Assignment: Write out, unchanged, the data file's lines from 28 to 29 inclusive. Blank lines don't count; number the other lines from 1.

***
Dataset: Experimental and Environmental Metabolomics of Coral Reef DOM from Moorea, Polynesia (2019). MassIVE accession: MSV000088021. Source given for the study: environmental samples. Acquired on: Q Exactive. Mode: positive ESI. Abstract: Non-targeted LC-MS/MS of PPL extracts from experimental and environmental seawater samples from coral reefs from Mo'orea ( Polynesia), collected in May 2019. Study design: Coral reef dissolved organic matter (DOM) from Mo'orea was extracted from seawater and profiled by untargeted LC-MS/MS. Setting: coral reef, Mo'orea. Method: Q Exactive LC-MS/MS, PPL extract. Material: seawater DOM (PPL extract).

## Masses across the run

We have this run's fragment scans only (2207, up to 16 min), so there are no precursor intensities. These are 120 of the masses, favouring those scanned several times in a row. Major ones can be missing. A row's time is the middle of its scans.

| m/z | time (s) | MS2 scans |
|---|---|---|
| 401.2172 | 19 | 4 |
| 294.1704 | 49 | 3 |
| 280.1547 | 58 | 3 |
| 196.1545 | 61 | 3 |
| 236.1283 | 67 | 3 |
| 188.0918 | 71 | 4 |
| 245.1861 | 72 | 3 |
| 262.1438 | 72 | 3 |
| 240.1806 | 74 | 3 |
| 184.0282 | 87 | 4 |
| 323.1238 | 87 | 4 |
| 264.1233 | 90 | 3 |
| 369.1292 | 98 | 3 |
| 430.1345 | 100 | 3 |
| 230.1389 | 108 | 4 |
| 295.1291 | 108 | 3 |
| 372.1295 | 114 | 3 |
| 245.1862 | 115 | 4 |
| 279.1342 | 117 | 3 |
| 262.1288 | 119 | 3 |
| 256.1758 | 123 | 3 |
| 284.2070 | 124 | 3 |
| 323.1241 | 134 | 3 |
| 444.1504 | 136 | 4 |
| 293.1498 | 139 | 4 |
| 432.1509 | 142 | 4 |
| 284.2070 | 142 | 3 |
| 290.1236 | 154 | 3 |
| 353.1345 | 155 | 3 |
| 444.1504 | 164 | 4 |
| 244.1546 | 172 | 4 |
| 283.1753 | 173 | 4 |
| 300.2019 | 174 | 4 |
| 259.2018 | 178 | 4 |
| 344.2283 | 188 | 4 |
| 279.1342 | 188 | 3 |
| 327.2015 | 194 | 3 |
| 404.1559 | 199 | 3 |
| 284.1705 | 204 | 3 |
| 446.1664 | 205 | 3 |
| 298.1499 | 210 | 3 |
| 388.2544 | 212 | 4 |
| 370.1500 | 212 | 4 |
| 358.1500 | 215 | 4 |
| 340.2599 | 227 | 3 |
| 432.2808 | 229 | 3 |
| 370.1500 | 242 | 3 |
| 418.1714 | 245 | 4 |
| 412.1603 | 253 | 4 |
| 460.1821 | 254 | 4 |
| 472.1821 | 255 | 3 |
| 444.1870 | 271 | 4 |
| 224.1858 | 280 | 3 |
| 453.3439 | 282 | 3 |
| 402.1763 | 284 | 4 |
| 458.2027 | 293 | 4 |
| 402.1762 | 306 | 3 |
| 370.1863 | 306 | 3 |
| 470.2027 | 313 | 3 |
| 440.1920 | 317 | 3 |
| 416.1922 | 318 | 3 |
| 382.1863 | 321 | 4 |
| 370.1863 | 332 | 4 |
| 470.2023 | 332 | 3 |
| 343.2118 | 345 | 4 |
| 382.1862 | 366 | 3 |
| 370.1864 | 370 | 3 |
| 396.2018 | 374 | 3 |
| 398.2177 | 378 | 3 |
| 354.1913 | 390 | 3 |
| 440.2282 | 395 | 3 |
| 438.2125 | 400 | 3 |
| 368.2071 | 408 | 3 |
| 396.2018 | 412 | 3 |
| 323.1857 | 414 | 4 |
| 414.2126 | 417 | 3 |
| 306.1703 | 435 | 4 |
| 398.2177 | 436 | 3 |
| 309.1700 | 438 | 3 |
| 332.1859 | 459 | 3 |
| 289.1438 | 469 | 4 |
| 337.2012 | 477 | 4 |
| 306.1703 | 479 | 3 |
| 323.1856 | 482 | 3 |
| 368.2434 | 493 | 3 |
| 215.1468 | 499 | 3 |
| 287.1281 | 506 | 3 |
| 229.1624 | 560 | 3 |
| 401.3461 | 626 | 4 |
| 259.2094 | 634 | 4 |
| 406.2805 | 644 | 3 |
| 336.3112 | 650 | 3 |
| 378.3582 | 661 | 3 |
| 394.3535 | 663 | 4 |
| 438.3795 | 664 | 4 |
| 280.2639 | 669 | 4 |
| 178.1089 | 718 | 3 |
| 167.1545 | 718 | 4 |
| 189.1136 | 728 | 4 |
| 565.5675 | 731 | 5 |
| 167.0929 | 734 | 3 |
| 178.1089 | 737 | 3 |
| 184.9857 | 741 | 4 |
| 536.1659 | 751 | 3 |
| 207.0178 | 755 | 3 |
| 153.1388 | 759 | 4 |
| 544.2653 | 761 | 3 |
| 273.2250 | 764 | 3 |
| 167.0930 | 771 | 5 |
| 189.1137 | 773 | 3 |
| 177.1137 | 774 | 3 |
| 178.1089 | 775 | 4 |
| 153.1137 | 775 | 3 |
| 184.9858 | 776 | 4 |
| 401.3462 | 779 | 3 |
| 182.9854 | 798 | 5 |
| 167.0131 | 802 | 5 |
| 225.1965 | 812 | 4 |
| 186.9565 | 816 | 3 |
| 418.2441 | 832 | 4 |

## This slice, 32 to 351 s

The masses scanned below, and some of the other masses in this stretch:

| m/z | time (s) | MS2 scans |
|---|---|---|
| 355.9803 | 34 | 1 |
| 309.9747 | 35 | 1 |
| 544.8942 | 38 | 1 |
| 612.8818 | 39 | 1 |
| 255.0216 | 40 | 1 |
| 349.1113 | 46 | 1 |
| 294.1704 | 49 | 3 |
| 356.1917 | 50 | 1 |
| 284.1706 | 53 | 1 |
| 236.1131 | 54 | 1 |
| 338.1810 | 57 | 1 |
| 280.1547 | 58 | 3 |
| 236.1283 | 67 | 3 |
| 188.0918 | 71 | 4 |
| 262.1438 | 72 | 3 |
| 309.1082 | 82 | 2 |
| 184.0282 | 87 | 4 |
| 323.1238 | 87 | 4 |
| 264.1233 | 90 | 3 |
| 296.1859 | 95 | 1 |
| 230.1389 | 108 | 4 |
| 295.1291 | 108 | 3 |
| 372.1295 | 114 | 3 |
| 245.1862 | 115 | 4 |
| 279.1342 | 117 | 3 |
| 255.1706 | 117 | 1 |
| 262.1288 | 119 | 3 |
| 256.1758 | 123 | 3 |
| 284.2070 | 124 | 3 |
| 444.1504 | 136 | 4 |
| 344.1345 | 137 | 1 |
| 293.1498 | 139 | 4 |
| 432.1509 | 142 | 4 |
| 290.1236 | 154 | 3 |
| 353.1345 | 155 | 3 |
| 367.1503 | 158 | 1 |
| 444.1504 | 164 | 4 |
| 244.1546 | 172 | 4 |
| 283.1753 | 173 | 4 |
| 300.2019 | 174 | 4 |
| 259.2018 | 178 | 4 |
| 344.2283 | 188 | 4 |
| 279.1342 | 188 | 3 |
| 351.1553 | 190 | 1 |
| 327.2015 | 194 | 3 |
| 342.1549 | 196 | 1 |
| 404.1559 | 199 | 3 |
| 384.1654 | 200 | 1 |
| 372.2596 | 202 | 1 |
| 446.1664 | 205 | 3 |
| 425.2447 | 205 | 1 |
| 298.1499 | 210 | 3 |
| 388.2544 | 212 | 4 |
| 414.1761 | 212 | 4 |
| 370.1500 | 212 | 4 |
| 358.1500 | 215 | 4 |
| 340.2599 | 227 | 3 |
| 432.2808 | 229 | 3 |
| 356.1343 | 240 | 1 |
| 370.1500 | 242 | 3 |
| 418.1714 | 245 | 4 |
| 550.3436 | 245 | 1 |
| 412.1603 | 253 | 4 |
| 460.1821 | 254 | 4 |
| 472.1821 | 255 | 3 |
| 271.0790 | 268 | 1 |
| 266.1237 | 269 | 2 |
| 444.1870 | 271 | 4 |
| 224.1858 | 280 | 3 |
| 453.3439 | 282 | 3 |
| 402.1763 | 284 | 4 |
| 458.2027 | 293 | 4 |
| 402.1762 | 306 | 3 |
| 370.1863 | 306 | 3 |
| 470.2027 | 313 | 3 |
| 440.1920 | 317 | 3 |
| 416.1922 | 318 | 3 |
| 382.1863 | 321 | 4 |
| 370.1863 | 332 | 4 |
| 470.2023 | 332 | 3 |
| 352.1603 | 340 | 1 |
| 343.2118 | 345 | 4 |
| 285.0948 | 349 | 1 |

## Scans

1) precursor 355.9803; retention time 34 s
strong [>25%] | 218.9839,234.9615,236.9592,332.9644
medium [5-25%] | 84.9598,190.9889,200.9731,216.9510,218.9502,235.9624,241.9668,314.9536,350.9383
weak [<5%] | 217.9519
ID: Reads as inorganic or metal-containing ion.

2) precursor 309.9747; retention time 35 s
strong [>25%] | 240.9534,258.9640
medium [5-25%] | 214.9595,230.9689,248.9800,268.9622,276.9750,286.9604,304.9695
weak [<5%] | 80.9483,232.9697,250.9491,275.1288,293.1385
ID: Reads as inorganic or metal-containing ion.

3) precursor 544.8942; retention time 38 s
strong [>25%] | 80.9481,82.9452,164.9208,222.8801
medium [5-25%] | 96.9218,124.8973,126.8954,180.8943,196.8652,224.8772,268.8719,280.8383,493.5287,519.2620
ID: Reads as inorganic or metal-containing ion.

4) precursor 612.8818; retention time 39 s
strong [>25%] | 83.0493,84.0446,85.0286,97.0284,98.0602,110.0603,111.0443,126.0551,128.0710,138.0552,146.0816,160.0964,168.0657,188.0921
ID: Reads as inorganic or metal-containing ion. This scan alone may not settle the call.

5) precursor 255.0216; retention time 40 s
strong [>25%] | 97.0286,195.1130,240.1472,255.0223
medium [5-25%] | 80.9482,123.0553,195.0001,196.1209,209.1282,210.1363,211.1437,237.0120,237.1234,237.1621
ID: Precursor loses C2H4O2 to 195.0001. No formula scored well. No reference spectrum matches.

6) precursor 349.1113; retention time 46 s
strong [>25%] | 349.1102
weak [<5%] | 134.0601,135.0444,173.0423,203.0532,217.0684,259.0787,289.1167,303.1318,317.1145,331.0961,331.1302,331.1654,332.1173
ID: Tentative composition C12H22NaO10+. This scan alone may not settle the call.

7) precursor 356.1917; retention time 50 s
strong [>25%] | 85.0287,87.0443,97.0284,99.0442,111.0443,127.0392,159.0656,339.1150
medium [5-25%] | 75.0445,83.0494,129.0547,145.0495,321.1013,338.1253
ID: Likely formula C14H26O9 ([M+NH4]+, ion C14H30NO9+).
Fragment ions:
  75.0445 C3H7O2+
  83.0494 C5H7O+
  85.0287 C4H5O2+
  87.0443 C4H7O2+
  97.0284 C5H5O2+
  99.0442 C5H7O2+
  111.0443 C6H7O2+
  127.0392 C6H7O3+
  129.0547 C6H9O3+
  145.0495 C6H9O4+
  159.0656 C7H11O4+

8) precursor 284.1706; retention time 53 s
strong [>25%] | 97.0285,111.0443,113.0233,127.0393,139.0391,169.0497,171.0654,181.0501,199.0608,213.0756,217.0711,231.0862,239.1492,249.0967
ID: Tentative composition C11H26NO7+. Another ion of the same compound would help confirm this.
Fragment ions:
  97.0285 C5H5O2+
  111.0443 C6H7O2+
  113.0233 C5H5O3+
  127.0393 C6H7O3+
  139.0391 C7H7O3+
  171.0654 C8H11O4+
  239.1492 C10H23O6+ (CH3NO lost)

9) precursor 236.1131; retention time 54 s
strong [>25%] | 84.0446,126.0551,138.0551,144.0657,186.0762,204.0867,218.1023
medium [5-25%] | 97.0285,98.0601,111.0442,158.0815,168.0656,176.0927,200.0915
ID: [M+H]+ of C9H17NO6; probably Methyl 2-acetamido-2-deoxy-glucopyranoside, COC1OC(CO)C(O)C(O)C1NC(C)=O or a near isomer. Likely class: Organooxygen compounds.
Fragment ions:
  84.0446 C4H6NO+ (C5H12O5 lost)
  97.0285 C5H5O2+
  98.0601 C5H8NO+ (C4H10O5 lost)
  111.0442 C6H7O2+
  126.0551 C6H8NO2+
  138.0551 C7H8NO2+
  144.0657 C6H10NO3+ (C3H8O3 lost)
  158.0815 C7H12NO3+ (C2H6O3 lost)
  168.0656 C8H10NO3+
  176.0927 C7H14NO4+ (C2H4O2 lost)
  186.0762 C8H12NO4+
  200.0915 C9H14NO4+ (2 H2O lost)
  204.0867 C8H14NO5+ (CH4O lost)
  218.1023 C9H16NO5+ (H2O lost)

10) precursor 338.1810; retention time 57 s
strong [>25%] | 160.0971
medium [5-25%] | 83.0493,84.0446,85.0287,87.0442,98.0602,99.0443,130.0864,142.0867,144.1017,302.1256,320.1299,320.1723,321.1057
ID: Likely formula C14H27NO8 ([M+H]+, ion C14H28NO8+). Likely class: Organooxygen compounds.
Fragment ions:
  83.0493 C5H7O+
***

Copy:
| 323.1241 | 134 | 3 |
| 444.1504 | 136 | 4 |